from the GNU version of the Collaborative International Dictionary of English

  • n. a gate that can be locked.

from The Century Dictionary and Cyclopedia

  • n. A gate for opening or closing a lock in a canal, or sometimes in a river.
  • n. There are various forms of lock-gates, the more common of which are the miter gate and the sliding gate. In the former, the gate at each end of the lock is composed of two leaves, each turning about a vertical axis at the side wall of the lock, when open standing parallel with the side wall, and when closed abutting together at an obtuse angle, the surface of contact between the two gates forming a miter. A sliding lock-gate is one which, when the lock is to be opened, slides horizontally into a recess in the masonry.

from WordNet 3.0 Copyright 2006 by Princeton University. All rights reserved.

  • n. a gate that can be locked


Sorry, no etymologies found.


  • I love to see the mills turn out at twelve o'clock; it's like a living stream of human beings pouring out of a lock-gate, and

    Sarah's School Friend

  • 'Am I intoxicated, or, at least, was I till I turned the lock-gate winch and set the waters foaming?

    Despair's Last Journey

  • Rowles went out, and his voice was heard in conversation with that of another man; then the lifting up of the sluices broke the stillness, and the creaking of the lock-gate as it opened.

    Littlebourne Lock

  • It was the lock-gate slowly opening, and the sight was even more impressive when, where the man had been, there towered up, only a yard or so in front, a sheer, black wall, high as a house.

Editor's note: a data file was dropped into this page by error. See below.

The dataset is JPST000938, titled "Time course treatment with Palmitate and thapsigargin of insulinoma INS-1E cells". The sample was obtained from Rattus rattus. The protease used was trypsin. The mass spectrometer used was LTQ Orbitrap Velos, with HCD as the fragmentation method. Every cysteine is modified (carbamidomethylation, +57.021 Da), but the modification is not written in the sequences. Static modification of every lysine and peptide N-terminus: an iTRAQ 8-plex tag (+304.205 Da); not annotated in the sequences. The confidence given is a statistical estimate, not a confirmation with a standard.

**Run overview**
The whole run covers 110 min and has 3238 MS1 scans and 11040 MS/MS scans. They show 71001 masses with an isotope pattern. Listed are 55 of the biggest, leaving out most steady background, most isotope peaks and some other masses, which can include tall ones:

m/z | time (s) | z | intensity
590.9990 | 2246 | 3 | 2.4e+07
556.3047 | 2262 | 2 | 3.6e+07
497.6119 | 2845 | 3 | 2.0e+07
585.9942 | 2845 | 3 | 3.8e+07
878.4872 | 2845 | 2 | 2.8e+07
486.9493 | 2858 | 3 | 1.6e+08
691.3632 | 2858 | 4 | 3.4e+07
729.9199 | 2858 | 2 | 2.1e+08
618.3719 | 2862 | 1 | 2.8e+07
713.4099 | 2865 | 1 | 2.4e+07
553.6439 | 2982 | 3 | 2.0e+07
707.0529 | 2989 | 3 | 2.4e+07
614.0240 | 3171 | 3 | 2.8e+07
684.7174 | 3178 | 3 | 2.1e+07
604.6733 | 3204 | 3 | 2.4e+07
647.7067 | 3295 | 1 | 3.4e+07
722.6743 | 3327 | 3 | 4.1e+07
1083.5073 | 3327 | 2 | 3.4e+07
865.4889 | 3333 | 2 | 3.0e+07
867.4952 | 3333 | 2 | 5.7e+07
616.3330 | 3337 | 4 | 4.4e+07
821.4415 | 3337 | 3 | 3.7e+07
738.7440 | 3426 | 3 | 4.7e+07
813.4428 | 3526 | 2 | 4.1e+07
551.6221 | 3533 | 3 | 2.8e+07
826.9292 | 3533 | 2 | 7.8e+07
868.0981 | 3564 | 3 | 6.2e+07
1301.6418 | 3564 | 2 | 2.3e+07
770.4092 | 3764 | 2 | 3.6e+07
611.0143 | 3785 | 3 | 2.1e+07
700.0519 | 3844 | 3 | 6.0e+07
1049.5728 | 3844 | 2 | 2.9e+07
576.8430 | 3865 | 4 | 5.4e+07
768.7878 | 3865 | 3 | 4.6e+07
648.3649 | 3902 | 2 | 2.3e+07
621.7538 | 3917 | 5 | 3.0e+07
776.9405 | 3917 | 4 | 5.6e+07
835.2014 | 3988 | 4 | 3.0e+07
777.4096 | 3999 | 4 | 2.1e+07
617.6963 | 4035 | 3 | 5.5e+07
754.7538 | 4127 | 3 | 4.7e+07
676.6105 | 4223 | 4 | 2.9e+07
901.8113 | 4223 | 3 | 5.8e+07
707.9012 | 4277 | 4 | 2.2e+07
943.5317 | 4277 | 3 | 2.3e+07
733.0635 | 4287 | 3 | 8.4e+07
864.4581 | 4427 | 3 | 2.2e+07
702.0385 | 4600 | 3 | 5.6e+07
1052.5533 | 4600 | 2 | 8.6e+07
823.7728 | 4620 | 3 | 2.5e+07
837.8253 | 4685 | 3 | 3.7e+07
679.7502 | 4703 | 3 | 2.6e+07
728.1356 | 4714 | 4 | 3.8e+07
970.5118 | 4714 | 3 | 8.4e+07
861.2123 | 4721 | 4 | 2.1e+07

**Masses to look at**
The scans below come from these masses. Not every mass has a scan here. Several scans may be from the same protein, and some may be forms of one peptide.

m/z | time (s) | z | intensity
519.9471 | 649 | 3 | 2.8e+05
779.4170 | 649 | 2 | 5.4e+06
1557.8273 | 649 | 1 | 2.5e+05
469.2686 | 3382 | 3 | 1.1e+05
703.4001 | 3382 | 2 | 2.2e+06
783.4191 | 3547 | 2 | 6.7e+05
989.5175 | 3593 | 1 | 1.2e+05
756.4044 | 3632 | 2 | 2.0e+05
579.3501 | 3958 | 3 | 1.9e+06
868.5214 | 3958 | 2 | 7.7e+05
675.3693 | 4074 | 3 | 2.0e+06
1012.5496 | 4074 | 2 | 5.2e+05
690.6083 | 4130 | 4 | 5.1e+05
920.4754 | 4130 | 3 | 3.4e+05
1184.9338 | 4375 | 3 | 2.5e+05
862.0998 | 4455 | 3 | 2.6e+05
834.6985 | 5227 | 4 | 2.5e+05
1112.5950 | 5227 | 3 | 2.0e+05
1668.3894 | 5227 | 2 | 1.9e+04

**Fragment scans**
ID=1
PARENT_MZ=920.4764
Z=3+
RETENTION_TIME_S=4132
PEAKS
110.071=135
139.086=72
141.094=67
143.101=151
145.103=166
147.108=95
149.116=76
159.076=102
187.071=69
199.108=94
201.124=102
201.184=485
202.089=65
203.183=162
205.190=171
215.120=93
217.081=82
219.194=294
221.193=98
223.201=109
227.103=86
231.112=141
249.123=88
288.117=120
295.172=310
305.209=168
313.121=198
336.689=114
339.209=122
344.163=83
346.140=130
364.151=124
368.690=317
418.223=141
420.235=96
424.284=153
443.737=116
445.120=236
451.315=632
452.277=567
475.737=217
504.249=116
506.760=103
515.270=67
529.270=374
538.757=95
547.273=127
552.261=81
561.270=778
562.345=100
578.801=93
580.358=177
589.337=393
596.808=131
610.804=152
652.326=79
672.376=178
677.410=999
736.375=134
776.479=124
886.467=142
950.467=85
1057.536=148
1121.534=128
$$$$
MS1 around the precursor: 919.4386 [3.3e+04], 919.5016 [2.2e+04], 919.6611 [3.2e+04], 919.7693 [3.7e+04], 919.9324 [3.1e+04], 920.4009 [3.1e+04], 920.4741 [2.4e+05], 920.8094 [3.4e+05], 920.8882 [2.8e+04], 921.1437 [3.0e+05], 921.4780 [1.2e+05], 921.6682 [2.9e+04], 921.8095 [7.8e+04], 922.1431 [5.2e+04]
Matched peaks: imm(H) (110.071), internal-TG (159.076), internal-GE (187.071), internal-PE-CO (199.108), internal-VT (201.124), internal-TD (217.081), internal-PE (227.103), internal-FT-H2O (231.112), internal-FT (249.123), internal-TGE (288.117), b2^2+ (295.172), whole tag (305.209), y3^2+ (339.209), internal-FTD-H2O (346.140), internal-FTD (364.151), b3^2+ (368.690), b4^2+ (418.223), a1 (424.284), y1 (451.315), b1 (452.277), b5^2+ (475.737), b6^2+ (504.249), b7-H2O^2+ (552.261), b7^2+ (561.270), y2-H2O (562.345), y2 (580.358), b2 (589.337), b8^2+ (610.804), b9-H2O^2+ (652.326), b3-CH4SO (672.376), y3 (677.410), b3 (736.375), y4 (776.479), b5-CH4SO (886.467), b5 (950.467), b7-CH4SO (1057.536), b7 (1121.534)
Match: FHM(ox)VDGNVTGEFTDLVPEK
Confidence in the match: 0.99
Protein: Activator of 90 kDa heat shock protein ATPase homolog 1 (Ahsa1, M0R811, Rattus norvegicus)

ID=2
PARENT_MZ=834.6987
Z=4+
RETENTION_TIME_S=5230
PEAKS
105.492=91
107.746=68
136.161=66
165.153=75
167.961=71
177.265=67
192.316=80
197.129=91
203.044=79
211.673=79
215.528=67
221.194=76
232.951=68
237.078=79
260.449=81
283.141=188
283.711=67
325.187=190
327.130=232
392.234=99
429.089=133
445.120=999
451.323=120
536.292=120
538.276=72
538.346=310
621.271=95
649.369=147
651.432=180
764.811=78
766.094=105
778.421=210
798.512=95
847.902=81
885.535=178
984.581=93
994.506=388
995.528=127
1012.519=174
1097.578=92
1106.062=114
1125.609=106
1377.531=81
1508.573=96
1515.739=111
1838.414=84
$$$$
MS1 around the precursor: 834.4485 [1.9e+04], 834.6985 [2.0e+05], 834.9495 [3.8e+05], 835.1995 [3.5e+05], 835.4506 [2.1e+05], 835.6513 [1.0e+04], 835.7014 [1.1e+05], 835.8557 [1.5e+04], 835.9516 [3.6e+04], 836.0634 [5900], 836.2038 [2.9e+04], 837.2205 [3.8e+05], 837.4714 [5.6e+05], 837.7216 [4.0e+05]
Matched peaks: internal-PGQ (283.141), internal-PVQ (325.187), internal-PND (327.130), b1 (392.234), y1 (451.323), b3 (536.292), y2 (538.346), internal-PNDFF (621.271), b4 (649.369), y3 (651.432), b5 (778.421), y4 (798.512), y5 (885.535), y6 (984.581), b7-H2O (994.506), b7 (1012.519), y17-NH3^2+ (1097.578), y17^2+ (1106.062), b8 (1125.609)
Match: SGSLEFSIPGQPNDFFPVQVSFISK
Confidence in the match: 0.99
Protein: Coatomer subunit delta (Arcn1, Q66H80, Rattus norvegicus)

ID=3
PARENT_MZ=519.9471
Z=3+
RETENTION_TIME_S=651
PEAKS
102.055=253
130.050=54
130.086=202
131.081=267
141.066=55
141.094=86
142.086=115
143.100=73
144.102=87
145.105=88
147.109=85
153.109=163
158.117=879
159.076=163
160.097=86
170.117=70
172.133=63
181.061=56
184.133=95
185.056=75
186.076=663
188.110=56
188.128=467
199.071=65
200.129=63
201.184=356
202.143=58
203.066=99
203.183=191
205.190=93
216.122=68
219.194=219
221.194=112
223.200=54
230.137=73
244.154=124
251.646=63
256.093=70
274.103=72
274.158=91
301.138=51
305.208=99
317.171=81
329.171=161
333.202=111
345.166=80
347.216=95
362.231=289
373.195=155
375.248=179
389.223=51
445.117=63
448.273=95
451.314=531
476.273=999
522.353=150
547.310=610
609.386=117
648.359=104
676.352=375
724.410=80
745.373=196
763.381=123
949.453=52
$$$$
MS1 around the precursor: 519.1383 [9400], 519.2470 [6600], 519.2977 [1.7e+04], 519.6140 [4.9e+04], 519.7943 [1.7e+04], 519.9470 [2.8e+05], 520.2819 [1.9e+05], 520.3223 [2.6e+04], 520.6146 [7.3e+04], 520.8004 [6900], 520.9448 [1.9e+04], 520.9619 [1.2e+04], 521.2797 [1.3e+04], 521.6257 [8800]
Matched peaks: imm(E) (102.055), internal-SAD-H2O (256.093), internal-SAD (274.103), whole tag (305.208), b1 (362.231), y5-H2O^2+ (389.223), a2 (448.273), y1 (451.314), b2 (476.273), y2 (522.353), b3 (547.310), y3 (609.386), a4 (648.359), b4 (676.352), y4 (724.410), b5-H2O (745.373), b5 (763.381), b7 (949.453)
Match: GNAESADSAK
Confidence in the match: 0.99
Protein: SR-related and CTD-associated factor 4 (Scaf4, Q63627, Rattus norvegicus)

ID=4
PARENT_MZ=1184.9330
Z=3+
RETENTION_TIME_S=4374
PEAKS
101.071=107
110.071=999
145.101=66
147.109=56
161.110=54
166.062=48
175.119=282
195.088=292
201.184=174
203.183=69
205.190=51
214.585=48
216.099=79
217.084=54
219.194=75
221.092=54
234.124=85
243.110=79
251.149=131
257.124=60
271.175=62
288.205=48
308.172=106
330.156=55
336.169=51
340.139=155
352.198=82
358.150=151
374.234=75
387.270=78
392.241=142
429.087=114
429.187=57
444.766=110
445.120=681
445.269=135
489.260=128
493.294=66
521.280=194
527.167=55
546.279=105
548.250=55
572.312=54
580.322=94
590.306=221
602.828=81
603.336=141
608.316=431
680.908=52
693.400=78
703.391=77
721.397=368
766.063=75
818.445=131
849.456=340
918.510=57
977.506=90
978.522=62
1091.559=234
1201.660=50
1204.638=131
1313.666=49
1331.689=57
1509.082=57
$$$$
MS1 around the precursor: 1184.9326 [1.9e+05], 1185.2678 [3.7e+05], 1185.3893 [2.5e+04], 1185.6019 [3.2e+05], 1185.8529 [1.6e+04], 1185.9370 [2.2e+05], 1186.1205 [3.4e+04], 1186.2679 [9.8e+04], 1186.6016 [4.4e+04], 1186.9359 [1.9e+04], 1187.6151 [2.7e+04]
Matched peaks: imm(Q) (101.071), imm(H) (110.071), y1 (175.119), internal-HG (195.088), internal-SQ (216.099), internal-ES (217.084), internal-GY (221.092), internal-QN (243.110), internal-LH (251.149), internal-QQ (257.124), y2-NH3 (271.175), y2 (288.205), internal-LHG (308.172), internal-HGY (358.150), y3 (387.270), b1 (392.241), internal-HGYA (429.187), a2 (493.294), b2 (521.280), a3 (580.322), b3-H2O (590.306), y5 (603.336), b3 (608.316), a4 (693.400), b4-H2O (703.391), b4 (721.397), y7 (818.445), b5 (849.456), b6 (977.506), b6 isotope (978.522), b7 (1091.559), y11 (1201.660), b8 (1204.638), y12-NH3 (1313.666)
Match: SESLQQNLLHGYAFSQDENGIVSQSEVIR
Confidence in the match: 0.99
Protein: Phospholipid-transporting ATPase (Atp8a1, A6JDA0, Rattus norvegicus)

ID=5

Death of a Harbormaster

  • A man walked past the lock-gate; as he walked under a lamp a gun-barrel glinted on his shoulder.

    Death of a Harbormaster

  • The upper lock-gate was opening, and the steamer about to move into the canal.

    Death of a Harbormaster

  • “He fell off the lock-gate while the sluices were open …”

    Maigret meets a Milord

  • As I thought of the days we had sweated over those damned cocoanuts, of Triplett's peril, of the danger to the yawl, while our very families looked on and laughed, thinking it was a game, and we might have slipped out the movable lock-gate and simply eased through -- well, for the first time in my married life I was mad.

    The Cruise of the Kawa

  • Then, suddenly, like an escape of water from under a lock-gate, a great uprush of horrible realisation set all his thoughts swirling, and simultaneously I perceived that the vein was cut.

    The Country of the Blind, and Other Stories

  • If the lock-gate be kept fast closed, the height of the water outside produces no raising of the low level of that within, If you open a chink of the gate a trickle will pass through, and if you fling the gates wide the levels will be the same on both sides.

    Expositions of Holy Scripture St. Mark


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